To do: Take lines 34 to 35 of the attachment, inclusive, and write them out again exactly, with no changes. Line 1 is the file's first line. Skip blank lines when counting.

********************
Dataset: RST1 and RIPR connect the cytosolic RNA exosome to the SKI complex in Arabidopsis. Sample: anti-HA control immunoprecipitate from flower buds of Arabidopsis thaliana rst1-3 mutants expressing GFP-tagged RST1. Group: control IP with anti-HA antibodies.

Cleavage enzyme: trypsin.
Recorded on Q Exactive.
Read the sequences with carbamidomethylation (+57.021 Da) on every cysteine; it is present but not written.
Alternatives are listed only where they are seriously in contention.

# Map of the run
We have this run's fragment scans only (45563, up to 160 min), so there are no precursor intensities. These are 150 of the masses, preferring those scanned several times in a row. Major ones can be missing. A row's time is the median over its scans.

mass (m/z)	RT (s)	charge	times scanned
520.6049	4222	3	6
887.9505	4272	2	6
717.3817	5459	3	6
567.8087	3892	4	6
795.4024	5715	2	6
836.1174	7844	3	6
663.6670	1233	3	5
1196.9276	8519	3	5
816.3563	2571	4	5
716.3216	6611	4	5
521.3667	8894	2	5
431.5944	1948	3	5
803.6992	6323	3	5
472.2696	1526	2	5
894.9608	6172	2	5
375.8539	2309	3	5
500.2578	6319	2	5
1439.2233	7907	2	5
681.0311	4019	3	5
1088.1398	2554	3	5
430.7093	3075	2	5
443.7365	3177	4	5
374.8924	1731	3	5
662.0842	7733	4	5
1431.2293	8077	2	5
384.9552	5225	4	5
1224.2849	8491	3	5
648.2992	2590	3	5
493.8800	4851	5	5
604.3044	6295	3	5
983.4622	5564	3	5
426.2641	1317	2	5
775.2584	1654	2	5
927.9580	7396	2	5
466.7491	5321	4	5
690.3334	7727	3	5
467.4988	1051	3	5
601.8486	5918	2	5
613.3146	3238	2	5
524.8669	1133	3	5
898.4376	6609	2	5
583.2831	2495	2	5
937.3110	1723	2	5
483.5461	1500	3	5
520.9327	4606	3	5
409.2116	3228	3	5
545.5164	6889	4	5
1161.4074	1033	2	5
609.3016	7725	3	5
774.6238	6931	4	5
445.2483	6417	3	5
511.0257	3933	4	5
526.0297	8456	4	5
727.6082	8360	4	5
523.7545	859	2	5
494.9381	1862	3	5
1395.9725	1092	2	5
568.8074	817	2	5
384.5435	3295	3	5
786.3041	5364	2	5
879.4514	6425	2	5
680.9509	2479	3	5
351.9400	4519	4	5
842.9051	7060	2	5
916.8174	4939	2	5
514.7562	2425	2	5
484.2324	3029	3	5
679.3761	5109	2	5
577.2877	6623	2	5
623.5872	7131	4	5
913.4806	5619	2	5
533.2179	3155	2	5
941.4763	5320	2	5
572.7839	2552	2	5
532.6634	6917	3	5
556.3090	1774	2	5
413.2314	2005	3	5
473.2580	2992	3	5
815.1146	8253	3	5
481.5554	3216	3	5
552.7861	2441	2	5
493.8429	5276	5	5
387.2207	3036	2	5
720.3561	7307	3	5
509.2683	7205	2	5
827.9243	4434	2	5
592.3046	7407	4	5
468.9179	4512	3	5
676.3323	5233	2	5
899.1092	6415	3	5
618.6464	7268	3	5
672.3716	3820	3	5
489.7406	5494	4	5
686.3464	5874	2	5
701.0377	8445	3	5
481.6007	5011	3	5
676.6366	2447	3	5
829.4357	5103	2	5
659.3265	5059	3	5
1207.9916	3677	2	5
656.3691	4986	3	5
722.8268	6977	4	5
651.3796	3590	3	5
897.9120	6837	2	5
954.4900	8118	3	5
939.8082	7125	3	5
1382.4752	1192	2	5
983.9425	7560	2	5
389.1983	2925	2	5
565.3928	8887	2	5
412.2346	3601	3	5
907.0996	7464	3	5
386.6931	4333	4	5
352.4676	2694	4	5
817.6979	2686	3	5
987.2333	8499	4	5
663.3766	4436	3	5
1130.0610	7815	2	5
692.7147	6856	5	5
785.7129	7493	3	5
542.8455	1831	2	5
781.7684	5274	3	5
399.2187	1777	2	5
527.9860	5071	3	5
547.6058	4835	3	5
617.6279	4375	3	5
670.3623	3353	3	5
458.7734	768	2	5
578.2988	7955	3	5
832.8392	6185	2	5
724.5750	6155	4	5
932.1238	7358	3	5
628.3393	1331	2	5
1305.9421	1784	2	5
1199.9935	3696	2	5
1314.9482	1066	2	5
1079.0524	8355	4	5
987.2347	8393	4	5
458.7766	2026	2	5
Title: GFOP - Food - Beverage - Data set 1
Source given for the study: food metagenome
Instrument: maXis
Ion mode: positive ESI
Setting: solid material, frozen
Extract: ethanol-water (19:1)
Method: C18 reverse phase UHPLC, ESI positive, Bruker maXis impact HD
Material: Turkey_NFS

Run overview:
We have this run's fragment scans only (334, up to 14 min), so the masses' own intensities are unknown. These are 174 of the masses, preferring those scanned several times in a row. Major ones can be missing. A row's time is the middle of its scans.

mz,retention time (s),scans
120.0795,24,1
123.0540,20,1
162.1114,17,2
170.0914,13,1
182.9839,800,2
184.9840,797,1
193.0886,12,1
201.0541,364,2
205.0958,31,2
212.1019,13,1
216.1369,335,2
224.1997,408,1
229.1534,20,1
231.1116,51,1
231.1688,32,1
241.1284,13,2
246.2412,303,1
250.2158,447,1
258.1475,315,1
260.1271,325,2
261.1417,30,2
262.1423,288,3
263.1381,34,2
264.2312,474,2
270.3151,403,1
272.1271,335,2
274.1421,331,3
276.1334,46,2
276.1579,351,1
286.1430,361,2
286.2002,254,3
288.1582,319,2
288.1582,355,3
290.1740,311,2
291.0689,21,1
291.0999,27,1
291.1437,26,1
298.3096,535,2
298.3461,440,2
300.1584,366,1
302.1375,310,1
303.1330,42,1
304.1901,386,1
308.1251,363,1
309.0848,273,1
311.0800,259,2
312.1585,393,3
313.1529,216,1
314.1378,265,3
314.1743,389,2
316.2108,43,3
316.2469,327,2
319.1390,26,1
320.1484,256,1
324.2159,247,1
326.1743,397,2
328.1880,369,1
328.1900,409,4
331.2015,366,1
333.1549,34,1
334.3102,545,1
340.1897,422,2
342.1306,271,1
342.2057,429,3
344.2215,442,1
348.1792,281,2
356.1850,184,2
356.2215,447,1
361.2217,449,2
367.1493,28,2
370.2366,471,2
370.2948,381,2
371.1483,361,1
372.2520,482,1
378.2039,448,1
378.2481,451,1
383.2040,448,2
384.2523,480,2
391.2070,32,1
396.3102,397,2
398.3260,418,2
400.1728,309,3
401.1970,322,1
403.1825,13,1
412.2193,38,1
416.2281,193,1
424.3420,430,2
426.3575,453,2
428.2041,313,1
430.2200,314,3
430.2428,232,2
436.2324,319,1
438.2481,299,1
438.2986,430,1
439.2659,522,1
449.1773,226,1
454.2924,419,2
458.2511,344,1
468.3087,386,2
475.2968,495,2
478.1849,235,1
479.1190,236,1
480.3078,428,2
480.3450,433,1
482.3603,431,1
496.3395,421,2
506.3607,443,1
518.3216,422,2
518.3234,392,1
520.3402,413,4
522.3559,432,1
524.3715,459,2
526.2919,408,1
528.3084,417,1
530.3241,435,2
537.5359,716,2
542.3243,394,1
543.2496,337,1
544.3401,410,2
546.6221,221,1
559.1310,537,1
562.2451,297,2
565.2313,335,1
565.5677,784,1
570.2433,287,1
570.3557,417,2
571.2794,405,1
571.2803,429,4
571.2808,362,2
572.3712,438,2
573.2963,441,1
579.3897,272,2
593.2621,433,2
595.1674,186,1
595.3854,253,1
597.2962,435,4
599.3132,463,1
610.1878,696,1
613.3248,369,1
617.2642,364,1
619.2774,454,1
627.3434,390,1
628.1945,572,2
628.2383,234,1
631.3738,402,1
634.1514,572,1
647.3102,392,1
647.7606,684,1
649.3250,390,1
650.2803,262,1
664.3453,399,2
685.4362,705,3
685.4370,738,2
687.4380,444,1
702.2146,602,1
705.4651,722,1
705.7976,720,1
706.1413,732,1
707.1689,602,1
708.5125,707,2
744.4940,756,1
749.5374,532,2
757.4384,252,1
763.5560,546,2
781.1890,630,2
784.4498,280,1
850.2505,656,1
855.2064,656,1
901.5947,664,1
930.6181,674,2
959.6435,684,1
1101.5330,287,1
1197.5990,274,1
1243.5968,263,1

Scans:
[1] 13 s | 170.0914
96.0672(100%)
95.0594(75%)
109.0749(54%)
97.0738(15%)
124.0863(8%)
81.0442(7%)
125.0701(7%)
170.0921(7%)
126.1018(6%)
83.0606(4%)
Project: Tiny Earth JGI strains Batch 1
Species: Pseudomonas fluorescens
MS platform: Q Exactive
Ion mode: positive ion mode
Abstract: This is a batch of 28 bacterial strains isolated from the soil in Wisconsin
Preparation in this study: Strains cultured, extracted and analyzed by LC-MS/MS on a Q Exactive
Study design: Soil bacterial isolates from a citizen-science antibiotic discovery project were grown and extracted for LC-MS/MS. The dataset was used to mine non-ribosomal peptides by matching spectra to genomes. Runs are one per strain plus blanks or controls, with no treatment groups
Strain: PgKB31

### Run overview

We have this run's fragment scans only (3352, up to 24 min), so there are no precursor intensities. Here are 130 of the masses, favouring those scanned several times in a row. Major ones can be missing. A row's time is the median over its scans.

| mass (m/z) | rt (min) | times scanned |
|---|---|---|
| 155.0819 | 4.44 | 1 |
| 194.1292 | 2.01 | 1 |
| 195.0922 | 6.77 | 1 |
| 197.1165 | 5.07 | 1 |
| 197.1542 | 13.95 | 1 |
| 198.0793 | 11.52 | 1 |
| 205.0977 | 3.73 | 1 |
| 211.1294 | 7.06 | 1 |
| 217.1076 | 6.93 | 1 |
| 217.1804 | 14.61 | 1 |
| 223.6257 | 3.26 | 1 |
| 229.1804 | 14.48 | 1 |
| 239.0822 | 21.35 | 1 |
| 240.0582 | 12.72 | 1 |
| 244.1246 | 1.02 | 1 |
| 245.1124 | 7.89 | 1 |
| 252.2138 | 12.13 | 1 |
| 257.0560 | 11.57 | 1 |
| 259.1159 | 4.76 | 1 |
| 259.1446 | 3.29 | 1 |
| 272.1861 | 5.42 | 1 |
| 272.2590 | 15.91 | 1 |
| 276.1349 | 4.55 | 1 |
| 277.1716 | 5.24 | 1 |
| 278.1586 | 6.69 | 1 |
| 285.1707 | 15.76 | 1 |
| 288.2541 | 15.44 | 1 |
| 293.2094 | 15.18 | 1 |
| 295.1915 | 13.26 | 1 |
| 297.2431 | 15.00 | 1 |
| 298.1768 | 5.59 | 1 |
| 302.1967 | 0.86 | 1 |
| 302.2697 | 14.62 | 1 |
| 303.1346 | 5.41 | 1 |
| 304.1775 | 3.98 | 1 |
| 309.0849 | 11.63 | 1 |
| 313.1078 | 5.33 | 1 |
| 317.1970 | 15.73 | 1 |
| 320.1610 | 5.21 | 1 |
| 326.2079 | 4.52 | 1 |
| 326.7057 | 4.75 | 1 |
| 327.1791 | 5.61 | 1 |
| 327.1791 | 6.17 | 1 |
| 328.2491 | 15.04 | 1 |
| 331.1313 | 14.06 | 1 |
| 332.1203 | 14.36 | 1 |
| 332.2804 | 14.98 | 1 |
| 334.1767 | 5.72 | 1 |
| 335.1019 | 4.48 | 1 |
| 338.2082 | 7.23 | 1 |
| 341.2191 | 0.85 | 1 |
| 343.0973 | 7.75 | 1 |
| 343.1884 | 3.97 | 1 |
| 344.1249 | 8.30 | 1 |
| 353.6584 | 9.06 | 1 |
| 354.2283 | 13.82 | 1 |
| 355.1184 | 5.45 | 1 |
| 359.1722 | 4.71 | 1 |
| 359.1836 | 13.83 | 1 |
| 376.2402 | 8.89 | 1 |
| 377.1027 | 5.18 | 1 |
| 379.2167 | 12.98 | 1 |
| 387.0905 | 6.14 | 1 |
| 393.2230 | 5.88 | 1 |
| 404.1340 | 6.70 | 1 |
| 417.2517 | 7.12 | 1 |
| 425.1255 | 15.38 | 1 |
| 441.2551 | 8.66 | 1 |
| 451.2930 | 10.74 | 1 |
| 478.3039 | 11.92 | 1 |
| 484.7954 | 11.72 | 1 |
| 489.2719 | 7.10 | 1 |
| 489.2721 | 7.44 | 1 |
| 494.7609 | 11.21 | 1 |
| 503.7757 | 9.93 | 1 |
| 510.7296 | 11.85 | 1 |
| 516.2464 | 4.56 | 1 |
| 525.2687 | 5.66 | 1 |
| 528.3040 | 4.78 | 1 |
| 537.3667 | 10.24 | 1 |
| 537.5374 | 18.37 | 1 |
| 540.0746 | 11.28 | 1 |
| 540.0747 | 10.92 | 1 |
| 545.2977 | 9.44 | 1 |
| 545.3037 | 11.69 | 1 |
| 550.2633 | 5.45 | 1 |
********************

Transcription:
384.9552	5225	4	5
1224.2849	8491	3	5